This is not to say that Amazon Bookstore hasn't been accommodating. "On occasion we've ordered books for people who insisted on coming here and buying them from us," Wieser says. Well, that's good, isn't it? You got a few sales out of the confusion? Wieser pauses. "It turns out that many of the more insistent customers want books from the Christian right."
But here is the part I find most tragic about this whole debacle. Amazon Bookstore is a good bookstore. The people who work there are good booksellers. They have never wanted this fight. When you visit the store (I was there in Sept.), what you find is a healthy mix of general books that have been chosen through the lens of a feminist point of view.
And peeking out from the books about children, health, politics, ethnicity, violence against women, biography, lesbian life and history, as well as from the mysteries, science fiction, biographies, essays and literary fiction, are those great little treats called "shelf talkers." These are personal notes about the books, taped by buyers and clerks on shelves under individual titles, that make browsing an education in itself.
One staff member stands our in this regard, because her shelf talkers set up a running conversation with readers looking for books in the Fiction section.
For example, about "Rapture of Canaan," she writes: "It may have been PMS but more likely it was this book that had me crying like a baby. If you like touching stories but can handle rough stuff, this might be for you and certainly if you're recovering from any sort of religious dogma."
So down the line of books you go, reading this note and that, until you come to "Patty Jane's House of Curl." Says the shelf talker (same handwriting as above): "OK, so I'm a sucker for books that make me cry. This is a sweet, funny book about the perserverence of the human spirit."
And poke, poke, poke, as you push and pull at books, soon enough here's "Stones Across the River," and the same person writing again: "This one didn't make me cry, but that's not to say it isn't full of events that warrant deep emotions. [Author Ursula] Hegi not only knows how to tell a story; she knows the importance of telling stories, with characters who carry more joy, sorrow, rage than any I've read thus far. If you want a book to settle into, to be absorbed and haunted by, this is it."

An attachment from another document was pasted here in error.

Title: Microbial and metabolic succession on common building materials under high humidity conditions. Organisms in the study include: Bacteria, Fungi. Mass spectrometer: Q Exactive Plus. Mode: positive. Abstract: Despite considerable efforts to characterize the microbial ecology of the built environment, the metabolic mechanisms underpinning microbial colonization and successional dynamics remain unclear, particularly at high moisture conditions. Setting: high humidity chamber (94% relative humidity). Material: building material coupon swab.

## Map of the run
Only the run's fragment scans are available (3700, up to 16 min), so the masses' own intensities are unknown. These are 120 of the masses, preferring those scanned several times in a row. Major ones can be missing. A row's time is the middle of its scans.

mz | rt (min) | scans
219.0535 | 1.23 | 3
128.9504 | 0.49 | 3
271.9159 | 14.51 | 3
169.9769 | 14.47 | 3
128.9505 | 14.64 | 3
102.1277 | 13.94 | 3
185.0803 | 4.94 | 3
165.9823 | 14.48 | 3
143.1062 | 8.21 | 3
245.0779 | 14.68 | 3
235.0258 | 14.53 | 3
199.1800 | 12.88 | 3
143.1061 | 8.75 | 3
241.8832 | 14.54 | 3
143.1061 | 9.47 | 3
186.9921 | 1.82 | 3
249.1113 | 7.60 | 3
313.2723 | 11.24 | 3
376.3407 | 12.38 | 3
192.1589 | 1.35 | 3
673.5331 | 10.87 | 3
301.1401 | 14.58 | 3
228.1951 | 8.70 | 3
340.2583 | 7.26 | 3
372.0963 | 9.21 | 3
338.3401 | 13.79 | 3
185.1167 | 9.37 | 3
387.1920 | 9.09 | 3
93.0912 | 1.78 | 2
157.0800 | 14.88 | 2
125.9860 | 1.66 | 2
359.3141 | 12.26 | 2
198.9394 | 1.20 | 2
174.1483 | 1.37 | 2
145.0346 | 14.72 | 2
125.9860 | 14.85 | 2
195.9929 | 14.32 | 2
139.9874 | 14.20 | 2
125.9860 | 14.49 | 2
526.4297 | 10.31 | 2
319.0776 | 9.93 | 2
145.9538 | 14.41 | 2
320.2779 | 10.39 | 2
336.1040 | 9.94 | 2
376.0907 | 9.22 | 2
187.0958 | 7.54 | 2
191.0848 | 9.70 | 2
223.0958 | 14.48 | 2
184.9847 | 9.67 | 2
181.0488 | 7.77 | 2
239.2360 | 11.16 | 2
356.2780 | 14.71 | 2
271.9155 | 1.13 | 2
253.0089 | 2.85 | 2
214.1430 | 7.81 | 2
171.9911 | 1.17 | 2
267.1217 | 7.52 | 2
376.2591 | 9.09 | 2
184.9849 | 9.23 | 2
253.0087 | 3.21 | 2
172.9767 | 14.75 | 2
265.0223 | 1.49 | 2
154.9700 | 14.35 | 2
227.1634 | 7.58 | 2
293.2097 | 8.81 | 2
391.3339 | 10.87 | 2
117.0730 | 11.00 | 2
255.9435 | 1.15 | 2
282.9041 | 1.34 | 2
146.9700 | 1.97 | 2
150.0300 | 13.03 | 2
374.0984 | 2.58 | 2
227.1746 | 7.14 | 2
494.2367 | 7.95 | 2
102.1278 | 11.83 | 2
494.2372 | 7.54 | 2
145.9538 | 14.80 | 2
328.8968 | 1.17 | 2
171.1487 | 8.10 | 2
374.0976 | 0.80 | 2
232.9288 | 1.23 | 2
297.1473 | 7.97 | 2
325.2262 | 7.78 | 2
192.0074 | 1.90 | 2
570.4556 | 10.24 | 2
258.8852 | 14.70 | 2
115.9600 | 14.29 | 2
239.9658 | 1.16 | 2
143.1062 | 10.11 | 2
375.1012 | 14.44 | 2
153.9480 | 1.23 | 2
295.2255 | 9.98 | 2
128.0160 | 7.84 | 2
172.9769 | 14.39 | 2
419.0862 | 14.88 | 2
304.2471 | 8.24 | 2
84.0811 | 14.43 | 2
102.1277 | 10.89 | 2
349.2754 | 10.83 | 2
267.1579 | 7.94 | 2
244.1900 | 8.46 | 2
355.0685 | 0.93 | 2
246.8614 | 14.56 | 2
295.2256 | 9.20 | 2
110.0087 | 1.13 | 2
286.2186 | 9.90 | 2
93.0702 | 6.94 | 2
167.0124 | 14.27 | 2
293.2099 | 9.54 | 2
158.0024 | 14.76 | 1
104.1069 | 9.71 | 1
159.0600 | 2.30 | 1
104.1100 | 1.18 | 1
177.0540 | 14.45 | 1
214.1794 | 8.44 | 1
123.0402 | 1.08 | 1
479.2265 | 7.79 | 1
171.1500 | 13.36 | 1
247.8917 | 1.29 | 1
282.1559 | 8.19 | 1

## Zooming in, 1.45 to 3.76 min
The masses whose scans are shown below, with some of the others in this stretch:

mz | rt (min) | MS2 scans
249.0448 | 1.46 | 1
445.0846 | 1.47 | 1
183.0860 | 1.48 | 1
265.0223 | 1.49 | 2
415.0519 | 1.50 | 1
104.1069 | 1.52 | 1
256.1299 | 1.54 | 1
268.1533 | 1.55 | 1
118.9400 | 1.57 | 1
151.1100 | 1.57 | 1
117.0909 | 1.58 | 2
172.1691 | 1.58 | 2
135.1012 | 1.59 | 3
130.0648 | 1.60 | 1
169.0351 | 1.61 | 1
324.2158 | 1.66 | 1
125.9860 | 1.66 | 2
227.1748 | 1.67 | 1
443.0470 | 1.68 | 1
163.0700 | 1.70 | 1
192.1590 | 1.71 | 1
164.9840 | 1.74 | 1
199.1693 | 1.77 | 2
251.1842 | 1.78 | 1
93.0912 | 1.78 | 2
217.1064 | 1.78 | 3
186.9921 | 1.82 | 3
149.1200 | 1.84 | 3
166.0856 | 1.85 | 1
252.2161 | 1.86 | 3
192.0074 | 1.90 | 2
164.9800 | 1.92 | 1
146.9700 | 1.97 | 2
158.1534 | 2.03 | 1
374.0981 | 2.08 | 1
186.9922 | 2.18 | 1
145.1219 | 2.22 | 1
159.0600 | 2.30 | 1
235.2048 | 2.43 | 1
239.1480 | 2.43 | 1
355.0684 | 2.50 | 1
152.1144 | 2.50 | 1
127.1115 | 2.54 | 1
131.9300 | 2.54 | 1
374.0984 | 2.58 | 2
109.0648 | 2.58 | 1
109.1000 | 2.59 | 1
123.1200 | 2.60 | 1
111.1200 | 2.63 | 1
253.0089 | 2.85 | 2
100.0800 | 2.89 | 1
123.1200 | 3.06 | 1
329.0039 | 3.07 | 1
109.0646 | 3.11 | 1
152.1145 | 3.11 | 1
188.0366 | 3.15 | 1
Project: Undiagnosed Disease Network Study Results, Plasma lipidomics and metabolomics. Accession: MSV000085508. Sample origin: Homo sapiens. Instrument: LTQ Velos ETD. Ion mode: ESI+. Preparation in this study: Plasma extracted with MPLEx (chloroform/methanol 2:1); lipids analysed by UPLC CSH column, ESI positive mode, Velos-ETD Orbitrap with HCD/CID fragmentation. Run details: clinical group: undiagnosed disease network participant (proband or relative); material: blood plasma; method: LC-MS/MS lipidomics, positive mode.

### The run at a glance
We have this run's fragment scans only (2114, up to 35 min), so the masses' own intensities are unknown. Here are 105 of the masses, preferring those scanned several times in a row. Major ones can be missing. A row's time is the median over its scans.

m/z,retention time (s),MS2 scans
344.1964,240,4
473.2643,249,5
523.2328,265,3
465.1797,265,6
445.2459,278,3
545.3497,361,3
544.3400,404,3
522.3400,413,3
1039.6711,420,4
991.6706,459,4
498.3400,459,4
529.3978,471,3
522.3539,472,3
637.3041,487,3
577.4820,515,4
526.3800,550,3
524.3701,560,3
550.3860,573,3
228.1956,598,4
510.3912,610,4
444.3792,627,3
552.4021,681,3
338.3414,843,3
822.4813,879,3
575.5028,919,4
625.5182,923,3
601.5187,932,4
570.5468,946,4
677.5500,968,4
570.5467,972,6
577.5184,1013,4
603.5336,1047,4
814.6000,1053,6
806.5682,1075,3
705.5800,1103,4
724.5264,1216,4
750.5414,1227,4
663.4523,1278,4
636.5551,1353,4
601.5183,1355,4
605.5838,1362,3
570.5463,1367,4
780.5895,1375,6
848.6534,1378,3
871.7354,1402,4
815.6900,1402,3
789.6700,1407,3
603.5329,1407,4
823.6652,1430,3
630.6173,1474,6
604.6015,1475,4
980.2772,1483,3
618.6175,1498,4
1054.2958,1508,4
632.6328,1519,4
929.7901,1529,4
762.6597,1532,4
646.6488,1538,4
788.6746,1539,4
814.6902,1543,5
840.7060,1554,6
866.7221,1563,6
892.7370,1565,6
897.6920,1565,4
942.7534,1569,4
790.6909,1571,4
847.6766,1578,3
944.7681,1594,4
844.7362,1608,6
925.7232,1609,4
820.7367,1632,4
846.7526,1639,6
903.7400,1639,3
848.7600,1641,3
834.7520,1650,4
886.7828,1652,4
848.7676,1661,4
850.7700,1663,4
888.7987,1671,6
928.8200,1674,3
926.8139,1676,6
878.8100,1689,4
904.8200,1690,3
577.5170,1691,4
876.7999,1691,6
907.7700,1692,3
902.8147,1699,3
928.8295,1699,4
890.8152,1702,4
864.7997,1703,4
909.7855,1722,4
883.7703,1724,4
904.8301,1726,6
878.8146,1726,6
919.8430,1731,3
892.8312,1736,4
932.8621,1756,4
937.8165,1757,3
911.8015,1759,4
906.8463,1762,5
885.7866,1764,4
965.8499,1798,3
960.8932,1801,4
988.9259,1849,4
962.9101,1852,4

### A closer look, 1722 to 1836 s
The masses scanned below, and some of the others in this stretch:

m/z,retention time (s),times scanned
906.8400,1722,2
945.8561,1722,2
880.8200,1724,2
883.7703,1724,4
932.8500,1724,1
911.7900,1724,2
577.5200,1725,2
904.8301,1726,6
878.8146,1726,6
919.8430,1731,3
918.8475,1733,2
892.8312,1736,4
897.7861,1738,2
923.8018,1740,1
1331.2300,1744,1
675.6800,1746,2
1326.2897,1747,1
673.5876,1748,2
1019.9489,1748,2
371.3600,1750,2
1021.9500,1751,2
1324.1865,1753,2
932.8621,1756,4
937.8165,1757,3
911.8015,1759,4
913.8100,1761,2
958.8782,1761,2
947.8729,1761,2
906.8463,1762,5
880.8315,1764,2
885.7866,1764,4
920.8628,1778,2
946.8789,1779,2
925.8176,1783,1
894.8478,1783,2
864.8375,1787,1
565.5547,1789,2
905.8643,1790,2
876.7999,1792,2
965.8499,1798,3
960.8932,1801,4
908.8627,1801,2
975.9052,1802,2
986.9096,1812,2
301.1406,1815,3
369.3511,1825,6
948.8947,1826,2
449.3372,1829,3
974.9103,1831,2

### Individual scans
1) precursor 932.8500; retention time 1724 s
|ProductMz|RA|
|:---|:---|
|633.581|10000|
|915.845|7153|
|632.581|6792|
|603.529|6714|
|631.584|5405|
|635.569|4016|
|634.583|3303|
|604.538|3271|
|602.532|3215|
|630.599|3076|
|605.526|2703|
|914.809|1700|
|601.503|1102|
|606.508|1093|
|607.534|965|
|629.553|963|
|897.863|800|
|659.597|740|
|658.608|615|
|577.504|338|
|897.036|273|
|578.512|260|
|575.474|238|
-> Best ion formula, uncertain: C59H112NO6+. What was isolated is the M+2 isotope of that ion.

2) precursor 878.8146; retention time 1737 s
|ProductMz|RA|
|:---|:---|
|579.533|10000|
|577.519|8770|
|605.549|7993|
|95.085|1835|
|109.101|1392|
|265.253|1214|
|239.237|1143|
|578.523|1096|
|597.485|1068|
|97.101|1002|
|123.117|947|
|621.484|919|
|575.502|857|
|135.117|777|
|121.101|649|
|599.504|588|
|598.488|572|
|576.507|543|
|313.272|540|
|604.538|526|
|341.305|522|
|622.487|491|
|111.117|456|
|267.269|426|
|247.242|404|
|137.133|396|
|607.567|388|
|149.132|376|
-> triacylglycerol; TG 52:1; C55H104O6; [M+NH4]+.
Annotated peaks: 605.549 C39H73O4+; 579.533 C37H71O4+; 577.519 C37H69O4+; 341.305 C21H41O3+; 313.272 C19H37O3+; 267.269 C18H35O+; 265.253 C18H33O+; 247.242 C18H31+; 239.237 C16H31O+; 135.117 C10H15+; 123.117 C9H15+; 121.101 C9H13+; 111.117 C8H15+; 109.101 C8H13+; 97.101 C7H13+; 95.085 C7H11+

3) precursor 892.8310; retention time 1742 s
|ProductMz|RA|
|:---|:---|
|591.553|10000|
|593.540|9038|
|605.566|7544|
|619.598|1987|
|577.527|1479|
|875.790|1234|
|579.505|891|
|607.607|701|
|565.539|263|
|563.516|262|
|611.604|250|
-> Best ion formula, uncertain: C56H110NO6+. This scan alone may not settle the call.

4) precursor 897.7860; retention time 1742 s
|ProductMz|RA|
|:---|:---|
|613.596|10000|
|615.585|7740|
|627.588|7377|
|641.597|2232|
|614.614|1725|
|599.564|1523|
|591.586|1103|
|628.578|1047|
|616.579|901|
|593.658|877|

I tell ya, this succinct literary criticism, right at nose level, is an art in itself. And what a joy to find it in a tiny store that serves its customers so well and so faithfully, a store that seems to sit in the midst of its unwanted legal battle trying to sell books, just like any other book outlet, and to make a profit, just like every other bookseller EXCEPT Amazon.com, which not-so-ironically continues to lose millions as it pretends to have the best business model on the Internet.
And perhaps that's the point. Amazon.com got so big and so fast that pummeling Amazon Bookstore for its staff's perceived sexual orientation doesn't feel like gutter tactics to Amazon.com lawyers. After all, when only one of your distribution centers is several hundred thousand square feet, maybe a little store of 1500 square feet seems expendible.
When you've promoted yourself as the biggest bookstore on Earth, maybe you think it's okay to squish one of the littlest. Along the way maybe you don't notice that First Amendment concerns are very much at stake, or that what the nation needs is more diversity and variety, not less; more bookstores in all sizes of character and integrity.
The funny thing is, it's Amazon Bookstore that's said all along, as do independent bookstores at large, that there is room for everybody. Maybe that's another concept that's too difficult for Amazon.com to grasp.